Conic optimization is a generalization of linear optimization, allowing constraints of the type

$x^t \in \K_t,$

where $$x^t$$ is a subset of the problem variables and $$\K_t$$ is a convex cone. Since the set $$\real^n$$ of real numbers is also a convex cone, we can simply write a compound conic constraint $$x\in \K$$ where $$\K=\K_1\times\cdots\times\K_l$$ is a product of smaller cones and $$x$$ is the full problem variable.

MOSEK can solve conic quadratic optimization problems of the form

$\begin{split}\begin{array}{lccccl} \mbox{minimize} & & & c^T x + c^f & & \\ \mbox{subject to} & l^c & \leq & A x & \leq & u^c, \\ & l^x & \leq & x & \leq & u^x, \\ & & & x \in \K, & & \end{array}\end{split}$

where the domain restriction, $$x \in \K$$, implies that all variables are partitioned into convex cones

$x = (x^0, x^1, \ldots , x^{p-1}),\quad \mbox{with } x^t \in \K_t \subseteq \real^{n_t}.$

For convenience, a user defining a conic quadratic problem only needs to specify subsets of variables $$x^t$$ belonging to quadratic cones. These are:

$\Q^n = \left\lbrace x \in \real^n: x_0 \geq \sqrt{\sum_{j=1}^{n-1} x_j^2} \right\rbrace.$

$\Qr^n = \left\lbrace x \in \real^n: 2 x_0 x_1 \geq \sum_{j=2}^{n-1} x_j^2,\quad x_0\geq 0,\quad x_1 \geq 0 \right\rbrace.$

For example, the following constraint:

$(x_4, x_0, x_2) \in \Q^3$

describes a convex cone in $$\real^3$$ given by the inequality:

$x_4 \geq \sqrt{x_0^2 + x_2^2}.$

In Fusion the coordinates of a cone are not restricted to single variables. They can be arbitrary linear expressions, and an auxiliary variable will be substituted by Fusion in a way transparent to the user.

## 7.2.1 Example CQO1¶

Consider the following conic quadratic problem which involves some linear constraints, a quadratic cone and a rotated quadratic cone.

(1)$\begin{split} \begin{array}{ll} \minimize & y_1 + y_2 + y_3 \\ \st & x_1 + x_2 + 2.0 x_3 = 1.0,\\ & x_1,x_2,x_3 \geq 0.0,\\ & (y_1,x_1,x_2) \in \Q^3,\\ & (y_2,y_3,x_3) \in \Qr^3. \end{array}\end{split}$

We start by creating the optimization model:

  Model::t M = new Model("cqo1"); auto _M = finally([&]() { M->dispose(); });


We then define variables x and y. Two logical variables (aliases) z1 and z2 are introduced to model the quadratic cones. These are not new variables, but map onto parts of x and y for the sake of convenience.

  Variable::t x  = M->variable("x", 3, Domain::greaterThan(0.0));
Variable::t y  = M->variable("y", 3, Domain::unbounded());

// Create the aliases
//      z1 = [ y[0],x[0],x[1] ]
//  and z2 = [ y[1],y[2],x[2] ]
Variable::t z1 = Var::vstack(y->index(0),  x->slice(0, 2));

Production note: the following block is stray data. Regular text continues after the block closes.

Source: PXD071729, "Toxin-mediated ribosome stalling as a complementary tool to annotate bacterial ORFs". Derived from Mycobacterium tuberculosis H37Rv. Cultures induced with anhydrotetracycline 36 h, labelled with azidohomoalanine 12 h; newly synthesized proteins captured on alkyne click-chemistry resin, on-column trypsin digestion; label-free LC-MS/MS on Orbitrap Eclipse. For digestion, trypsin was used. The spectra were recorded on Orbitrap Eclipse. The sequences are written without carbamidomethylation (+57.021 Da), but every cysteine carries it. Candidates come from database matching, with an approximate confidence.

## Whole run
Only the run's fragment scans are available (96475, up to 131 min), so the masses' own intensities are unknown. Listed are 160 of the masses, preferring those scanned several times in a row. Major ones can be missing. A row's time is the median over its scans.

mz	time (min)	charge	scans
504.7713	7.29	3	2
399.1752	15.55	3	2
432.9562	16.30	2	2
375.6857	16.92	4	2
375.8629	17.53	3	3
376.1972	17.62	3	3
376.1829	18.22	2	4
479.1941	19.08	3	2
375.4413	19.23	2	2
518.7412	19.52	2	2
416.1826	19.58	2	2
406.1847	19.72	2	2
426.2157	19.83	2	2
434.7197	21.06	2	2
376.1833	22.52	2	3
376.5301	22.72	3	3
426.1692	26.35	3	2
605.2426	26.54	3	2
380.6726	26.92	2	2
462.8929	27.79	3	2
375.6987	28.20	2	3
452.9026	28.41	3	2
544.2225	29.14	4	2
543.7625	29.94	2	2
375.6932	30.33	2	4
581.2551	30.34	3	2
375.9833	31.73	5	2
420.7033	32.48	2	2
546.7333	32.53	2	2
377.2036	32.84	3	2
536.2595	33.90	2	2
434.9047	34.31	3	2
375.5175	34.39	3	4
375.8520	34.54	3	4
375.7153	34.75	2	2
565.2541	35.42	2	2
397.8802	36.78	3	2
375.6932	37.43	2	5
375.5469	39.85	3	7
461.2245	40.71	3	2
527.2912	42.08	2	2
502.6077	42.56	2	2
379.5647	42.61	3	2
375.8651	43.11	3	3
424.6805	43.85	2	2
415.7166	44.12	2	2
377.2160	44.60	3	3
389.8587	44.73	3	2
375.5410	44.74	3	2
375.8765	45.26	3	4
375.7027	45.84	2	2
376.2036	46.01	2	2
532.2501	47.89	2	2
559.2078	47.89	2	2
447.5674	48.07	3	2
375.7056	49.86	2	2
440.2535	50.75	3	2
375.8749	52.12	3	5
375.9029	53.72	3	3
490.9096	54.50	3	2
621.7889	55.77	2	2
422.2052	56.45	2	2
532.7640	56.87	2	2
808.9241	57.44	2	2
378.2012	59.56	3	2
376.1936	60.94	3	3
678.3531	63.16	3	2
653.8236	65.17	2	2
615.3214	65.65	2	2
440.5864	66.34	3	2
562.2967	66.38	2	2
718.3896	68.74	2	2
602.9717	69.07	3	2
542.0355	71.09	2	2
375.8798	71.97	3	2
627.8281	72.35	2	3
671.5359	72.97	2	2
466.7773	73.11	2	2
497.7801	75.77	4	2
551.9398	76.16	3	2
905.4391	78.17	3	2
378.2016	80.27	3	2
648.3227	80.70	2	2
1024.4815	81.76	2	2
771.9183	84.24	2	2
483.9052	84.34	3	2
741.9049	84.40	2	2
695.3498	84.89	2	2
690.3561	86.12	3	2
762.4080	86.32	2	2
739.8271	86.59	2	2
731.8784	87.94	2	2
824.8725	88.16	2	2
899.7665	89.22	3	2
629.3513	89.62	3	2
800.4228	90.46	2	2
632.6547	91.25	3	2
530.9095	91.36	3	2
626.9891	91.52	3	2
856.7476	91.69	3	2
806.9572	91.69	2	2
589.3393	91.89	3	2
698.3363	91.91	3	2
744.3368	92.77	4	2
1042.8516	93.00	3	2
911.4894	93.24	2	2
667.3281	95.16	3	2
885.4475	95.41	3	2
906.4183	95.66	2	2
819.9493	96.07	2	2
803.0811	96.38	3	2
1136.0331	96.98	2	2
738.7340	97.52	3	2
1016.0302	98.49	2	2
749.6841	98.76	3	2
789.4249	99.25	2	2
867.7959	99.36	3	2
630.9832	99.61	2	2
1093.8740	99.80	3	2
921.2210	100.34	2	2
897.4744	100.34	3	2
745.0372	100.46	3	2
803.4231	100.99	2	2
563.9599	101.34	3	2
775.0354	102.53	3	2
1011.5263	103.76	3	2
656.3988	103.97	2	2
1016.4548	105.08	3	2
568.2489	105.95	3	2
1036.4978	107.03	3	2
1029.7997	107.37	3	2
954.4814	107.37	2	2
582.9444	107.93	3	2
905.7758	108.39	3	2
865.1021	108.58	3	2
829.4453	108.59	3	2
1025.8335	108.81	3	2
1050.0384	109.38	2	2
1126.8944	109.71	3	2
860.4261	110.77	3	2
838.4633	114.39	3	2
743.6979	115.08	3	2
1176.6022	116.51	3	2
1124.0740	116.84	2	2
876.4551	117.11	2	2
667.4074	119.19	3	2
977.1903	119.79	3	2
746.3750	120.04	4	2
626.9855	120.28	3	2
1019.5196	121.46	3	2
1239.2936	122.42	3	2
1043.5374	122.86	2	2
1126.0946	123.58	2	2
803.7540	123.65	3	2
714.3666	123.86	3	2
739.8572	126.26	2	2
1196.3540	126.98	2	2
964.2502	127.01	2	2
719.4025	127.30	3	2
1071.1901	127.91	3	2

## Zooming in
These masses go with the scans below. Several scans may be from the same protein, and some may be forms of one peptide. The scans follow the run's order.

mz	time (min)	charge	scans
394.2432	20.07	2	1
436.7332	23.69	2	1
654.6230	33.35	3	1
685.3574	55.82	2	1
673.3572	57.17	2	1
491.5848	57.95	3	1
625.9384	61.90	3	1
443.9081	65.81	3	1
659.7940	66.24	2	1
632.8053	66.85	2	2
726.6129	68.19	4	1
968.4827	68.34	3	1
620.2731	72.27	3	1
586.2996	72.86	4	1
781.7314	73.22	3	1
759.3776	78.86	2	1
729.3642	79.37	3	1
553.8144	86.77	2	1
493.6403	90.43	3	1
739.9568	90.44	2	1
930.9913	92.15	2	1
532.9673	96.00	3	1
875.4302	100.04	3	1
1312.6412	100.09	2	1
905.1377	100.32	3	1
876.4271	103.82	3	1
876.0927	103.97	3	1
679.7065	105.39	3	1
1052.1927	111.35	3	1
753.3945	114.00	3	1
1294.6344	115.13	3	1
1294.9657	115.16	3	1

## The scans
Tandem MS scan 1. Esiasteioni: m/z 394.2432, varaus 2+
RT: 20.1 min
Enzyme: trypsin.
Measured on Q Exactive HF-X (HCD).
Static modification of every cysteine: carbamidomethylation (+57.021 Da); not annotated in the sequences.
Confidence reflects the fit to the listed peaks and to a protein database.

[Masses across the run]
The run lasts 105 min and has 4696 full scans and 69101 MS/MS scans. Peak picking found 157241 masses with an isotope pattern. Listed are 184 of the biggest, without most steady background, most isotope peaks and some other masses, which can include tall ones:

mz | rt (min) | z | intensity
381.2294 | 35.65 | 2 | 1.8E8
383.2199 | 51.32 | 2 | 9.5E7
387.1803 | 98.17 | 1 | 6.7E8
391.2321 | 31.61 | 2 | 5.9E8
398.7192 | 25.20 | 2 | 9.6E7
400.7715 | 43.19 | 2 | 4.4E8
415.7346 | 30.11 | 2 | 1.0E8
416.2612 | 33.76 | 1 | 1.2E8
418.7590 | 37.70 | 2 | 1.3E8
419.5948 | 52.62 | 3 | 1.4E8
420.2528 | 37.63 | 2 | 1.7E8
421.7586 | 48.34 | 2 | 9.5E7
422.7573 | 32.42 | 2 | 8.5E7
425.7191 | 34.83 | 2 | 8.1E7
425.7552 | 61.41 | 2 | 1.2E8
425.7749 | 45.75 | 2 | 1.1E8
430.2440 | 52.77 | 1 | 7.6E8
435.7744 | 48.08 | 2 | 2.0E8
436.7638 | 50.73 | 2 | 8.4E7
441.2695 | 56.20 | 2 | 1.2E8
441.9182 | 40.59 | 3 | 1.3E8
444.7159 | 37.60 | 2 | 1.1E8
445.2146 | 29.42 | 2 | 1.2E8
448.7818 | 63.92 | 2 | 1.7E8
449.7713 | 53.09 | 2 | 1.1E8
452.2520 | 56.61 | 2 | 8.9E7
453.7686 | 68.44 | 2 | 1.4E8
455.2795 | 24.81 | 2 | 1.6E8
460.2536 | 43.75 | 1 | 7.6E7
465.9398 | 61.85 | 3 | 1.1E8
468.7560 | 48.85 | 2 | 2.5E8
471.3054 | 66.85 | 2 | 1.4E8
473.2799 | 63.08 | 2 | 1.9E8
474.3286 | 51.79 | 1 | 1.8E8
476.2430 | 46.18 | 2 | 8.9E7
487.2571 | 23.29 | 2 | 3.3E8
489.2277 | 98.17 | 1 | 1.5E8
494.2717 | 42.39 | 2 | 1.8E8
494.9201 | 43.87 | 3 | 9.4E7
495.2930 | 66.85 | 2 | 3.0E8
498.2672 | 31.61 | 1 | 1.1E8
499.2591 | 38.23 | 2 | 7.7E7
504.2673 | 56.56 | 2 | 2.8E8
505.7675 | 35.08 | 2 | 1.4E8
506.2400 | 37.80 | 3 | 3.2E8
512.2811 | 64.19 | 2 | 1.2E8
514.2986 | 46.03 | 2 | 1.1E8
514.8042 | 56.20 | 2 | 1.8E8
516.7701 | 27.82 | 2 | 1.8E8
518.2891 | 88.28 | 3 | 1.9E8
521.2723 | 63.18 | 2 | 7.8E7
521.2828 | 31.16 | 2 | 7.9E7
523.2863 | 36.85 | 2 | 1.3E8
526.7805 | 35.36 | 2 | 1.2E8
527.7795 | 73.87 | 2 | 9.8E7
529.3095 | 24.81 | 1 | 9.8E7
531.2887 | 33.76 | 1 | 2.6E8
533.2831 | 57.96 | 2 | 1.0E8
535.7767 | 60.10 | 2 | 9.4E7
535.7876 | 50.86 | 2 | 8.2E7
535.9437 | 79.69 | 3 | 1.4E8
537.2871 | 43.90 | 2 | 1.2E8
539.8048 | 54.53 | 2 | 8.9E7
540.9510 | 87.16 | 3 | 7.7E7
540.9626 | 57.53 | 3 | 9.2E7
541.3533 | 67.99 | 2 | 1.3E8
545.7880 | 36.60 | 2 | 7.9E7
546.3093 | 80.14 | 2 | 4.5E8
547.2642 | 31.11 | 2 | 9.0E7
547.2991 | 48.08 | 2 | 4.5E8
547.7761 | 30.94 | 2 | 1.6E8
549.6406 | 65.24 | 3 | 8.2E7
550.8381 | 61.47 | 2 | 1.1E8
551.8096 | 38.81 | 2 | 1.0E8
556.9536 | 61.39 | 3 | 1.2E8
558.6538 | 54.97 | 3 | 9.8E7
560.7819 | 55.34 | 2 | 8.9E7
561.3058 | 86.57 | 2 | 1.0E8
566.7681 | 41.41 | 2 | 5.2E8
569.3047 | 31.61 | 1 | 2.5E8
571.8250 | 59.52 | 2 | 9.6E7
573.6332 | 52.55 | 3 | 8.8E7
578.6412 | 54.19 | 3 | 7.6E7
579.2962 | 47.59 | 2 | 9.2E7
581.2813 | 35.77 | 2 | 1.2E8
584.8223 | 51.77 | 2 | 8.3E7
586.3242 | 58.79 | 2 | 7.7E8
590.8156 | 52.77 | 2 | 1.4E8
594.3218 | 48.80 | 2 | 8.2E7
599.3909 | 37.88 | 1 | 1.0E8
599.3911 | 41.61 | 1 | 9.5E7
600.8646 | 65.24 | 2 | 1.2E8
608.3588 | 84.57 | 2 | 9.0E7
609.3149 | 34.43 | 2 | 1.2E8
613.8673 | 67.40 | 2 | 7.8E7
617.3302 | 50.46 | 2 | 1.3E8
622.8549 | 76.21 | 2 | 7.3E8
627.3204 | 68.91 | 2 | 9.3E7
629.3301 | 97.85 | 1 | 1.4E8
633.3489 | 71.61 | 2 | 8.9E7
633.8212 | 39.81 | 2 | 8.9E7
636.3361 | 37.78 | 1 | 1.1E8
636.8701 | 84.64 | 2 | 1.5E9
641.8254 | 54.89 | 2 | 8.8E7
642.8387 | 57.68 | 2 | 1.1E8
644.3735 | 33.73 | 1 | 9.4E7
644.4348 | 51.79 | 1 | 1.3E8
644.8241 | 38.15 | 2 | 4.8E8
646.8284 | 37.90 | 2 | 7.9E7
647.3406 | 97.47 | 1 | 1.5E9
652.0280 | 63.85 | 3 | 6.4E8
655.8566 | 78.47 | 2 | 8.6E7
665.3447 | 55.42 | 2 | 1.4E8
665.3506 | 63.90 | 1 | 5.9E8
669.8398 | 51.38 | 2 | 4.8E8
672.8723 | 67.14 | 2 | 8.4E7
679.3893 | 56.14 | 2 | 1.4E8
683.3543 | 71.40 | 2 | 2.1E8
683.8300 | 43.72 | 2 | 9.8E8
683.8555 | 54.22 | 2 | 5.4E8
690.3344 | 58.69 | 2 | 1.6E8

Variable::t z2 = Var::vstack(y->slice(1, 3), x->index(2));


The linear constraint is defined using the dot product:

  // Create the constraint
//      x[0] + x[1] + 2.0 x[2] = 1.0
auto aval = new_array_ptr<double, 1>({1.0, 1.0, 2.0});
M->constraint("lc", Expr::dot(aval, x), Domain::equalsTo(1.0));


The conic constraints are defined using the logical views z1 and z2 created previously. Note that this is a basic way of defining conic constraints, and that in practice they would have more complicated structure.

  // Create the constraints
//      z1 belongs to C_3
//      z2 belongs to K_3
// where C_3 and K_3 are respectively the quadratic and
// rotated quadratic cone of size 3, i.e.
//                 z1[0] >= sqrt(z1[1]^2 + z1[2]^2)
//  and  2.0 z2[0] z2[1] >= z2[2]^2
Constraint::t qc1 = M->constraint("qc1", z1, Domain::inQCone());
Constraint::t qc2 = M->constraint("qc2", z2, Domain::inRotatedQCone());


We only need the objective function:

  // Set the objective function to (y[0] + y[1] + y[2])
M->objective("obj", ObjectiveSense::Minimize, Expr::sum(y));


Calling the Model.solve method invokes the solver:

  M->solve();


The primal and dual solution values can be retrieved using Variable.level, Constraint.level and Variable.dual, Constraint.dual, respectively:

  // Get the linear solution values
ndarray<double, 1> xlvl   = *(x->level());
ndarray<double, 1> ylvl   = *(y->level());

  // Get conic solution of qc1
ndarray<double, 1> qc1lvl = *(qc1->level());
ndarray<double, 1> qc1dl  = *(qc1->dual());

Listing 4 Fusion implementation of model (1). Click here to download.
#include <iostream>
#include "fusion.h"

using namespace mosek::fusion;
using namespace monty;

int main(int argc, char ** argv)
{
Model::t M = new Model("cqo1"); auto _M = finally([&]() { M->dispose(); });

Variable::t x  = M->variable("x", 3, Domain::greaterThan(0.0));
Variable::t y  = M->variable("y", 3, Domain::unbounded());

// Create the aliases
//      z1 = [ y[0],x[0],x[1] ]
//  and z2 = [ y[1],y[2],x[2] ]
Variable::t z1 = Var::vstack(y->index(0),  x->slice(0, 2));
Variable::t z2 = Var::vstack(y->slice(1, 3), x->index(2));

// Create the constraint
//      x[0] + x[1] + 2.0 x[2] = 1.0
auto aval = new_array_ptr<double, 1>({1.0, 1.0, 2.0});
M->constraint("lc", Expr::dot(aval, x), Domain::equalsTo(1.0));

// Create the constraints
//      z1 belongs to C_3
//      z2 belongs to K_3
// where C_3 and K_3 are respectively the quadratic and
// rotated quadratic cone of size 3, i.e.
//                 z1[0] >= sqrt(z1[1]^2 + z1[2]^2)
//  and  2.0 z2[0] z2[1] >= z2[2]^2
Constraint::t qc1 = M->constraint("qc1", z1, Domain::inQCone());
Constraint::t qc2 = M->constraint("qc2", z2, Domain::inRotatedQCone());

// Set the objective function to (y[0] + y[1] + y[2])
M->objective("obj", ObjectiveSense::Minimize, Expr::sum(y));

// Solve the problem
M->solve();

// Get the linear solution values
ndarray<double, 1> xlvl   = *(x->level());
ndarray<double, 1> ylvl   = *(y->level());
// Get conic solution of qc1
ndarray<double, 1> qc1lvl = *(qc1->level());
ndarray<double, 1> qc1dl  = *(qc1->dual());

std::cout << "x1,x2,x2 = " << xlvl << std::endl;
std::cout << "y1,y2,y3 = " << ylvl << std::endl;
std::cout << "qc1 levels = " << qc1lvl << std::endl;
std::cout << "qc1 dual conic var levels = " << qc1dl << std::endl;
}